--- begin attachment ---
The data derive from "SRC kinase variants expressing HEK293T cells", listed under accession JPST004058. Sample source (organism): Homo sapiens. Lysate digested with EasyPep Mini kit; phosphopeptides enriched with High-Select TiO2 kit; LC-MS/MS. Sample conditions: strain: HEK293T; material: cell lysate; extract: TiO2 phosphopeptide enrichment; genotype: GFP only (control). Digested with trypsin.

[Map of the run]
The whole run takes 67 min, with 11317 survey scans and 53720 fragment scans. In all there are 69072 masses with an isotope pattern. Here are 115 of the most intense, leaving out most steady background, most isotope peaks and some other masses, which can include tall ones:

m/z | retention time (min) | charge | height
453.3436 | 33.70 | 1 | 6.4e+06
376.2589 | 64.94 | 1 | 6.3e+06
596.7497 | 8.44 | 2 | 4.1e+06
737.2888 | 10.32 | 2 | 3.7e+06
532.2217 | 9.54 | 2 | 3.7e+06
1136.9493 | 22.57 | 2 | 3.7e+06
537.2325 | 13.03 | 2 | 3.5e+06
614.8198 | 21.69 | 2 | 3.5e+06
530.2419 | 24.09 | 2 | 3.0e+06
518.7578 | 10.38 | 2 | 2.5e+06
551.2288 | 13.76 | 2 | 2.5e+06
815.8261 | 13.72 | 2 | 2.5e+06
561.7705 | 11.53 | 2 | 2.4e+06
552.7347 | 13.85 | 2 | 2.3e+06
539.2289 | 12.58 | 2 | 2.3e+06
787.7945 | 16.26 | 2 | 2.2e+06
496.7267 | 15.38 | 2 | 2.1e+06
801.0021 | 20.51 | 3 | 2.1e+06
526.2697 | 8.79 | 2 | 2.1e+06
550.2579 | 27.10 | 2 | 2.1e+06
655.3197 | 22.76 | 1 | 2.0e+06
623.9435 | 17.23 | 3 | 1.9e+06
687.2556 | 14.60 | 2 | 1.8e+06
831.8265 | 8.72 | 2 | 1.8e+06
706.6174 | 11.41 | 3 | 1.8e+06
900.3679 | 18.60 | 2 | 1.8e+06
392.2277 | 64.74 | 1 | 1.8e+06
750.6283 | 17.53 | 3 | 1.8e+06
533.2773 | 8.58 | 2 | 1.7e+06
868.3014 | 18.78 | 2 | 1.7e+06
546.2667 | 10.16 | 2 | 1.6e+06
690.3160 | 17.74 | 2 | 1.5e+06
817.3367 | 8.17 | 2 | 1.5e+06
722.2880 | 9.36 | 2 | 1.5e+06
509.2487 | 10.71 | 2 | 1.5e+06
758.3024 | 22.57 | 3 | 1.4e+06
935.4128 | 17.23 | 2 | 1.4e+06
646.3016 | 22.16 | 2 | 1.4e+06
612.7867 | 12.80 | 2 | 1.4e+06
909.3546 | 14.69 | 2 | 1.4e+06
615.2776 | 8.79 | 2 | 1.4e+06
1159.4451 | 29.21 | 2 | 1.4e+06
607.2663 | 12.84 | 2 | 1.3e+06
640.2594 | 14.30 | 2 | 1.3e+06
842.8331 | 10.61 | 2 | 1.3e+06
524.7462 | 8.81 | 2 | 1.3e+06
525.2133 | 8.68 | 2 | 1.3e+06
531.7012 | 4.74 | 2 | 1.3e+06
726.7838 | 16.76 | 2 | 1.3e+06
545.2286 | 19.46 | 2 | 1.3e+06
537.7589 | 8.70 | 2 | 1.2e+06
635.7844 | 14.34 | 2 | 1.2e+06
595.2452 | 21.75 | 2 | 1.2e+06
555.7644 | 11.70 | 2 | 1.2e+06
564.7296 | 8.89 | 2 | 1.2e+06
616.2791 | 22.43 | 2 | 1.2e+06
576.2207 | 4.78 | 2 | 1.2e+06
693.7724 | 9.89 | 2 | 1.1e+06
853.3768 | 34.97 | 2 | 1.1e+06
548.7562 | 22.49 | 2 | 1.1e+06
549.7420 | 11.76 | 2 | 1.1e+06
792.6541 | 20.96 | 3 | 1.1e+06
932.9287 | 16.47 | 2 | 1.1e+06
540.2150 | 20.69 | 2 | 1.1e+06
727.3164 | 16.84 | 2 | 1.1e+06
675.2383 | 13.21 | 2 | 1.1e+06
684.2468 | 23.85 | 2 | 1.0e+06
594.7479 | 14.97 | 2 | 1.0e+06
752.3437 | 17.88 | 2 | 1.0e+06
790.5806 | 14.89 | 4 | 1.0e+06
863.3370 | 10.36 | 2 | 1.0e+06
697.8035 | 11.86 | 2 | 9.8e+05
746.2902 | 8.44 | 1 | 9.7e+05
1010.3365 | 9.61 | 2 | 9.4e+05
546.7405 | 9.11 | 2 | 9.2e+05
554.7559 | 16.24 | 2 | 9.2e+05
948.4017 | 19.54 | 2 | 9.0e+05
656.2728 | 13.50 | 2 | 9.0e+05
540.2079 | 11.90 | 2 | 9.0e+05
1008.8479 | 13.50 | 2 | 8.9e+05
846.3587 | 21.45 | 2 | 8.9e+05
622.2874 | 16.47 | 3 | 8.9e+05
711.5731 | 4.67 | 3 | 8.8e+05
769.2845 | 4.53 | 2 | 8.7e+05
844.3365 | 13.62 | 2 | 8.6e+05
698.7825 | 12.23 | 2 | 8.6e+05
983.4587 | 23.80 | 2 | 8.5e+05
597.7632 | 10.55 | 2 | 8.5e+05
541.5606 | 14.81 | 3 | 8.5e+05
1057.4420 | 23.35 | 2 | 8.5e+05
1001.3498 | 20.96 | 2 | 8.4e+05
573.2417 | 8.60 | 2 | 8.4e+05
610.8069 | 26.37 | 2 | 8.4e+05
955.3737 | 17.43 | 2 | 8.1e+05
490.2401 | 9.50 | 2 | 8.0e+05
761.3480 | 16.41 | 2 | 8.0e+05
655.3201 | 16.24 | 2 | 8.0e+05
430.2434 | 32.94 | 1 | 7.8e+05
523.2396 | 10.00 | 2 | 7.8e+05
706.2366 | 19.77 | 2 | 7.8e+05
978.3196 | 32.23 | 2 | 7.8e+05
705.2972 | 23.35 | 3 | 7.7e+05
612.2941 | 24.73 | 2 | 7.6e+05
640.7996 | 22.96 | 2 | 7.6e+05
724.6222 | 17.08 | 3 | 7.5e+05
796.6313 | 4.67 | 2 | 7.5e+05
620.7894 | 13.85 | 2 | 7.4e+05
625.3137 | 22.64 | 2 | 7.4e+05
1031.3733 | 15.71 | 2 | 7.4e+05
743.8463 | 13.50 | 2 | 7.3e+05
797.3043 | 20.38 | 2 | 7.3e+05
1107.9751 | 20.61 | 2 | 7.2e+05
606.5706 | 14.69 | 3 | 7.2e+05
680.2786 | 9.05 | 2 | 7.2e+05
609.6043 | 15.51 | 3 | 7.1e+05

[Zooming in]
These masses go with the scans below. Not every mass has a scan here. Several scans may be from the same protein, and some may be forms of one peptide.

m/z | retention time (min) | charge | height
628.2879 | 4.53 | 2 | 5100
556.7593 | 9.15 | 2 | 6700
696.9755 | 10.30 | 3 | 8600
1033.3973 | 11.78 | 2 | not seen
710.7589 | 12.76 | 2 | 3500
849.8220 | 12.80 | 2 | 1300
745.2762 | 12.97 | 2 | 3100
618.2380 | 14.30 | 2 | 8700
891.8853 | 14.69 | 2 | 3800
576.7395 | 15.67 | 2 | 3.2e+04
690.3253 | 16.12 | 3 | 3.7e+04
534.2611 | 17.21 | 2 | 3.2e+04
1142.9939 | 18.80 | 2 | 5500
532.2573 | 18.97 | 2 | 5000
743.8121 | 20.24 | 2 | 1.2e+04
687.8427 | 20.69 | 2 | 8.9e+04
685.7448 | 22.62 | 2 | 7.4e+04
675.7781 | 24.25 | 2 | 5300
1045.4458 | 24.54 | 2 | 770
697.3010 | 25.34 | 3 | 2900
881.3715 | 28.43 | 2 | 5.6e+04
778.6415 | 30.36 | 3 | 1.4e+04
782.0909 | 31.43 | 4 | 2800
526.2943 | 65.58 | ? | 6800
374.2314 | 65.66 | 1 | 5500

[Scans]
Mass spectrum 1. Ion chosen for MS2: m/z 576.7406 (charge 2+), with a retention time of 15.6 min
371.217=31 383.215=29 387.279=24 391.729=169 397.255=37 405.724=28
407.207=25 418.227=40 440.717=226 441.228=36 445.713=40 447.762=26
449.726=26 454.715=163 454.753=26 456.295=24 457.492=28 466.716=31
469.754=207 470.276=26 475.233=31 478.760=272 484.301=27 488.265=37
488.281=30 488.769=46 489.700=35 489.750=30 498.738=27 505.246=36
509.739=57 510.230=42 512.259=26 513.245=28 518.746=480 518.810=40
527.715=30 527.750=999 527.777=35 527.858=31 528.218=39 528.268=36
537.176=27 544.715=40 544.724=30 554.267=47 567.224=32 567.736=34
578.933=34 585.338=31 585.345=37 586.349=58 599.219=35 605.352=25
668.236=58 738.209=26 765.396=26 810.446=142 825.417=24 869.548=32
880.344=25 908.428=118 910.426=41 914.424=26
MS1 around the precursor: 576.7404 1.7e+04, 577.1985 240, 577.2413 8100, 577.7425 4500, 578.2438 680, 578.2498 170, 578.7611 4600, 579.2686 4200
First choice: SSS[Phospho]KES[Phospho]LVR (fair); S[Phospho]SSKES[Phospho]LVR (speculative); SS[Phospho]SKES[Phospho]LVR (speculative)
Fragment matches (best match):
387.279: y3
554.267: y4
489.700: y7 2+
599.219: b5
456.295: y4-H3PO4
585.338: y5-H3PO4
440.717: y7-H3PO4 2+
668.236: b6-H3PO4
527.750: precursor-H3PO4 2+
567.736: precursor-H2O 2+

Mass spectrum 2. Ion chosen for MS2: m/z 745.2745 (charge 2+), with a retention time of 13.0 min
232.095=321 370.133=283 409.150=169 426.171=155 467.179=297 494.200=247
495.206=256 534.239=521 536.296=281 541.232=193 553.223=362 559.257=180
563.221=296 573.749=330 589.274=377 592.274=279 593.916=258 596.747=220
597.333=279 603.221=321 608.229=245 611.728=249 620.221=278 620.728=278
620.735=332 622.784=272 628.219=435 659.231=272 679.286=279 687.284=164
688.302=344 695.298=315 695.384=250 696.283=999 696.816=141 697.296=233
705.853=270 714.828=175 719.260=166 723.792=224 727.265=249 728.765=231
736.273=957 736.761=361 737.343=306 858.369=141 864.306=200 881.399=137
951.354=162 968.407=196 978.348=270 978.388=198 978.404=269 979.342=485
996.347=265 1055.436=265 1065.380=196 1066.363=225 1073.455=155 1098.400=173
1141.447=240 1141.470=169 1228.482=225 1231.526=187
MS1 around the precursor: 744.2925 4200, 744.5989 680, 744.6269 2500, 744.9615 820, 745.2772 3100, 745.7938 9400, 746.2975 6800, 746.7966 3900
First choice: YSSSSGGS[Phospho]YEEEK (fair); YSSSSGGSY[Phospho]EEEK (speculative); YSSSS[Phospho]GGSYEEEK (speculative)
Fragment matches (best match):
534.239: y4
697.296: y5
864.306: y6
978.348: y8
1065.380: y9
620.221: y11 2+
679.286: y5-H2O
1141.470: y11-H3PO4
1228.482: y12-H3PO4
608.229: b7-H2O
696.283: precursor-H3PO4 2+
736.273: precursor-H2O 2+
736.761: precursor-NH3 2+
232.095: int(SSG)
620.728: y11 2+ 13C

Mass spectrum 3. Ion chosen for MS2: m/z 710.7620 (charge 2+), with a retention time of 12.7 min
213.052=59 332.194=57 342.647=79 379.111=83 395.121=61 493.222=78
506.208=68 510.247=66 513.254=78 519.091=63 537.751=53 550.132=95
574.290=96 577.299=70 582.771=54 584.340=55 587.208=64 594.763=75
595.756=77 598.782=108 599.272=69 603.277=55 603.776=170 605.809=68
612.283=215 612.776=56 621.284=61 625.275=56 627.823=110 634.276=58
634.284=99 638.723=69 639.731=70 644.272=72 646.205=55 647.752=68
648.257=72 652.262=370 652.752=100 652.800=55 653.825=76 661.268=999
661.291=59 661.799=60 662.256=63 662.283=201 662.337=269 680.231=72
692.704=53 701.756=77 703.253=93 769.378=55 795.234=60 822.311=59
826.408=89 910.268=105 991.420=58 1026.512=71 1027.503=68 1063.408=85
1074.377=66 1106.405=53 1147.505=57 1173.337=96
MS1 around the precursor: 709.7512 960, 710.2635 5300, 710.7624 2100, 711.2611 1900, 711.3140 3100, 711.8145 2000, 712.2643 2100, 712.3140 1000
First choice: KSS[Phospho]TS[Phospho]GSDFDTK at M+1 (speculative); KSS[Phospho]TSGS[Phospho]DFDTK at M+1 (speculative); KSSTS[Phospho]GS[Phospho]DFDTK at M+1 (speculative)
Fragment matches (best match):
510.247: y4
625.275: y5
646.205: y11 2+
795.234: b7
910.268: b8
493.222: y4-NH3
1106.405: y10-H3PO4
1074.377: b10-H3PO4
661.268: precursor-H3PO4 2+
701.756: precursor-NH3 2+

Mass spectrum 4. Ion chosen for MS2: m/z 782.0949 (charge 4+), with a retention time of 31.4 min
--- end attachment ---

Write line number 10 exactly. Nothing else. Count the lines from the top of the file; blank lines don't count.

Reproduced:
1136.9493 | 22.57 | 2 | 3.7e+06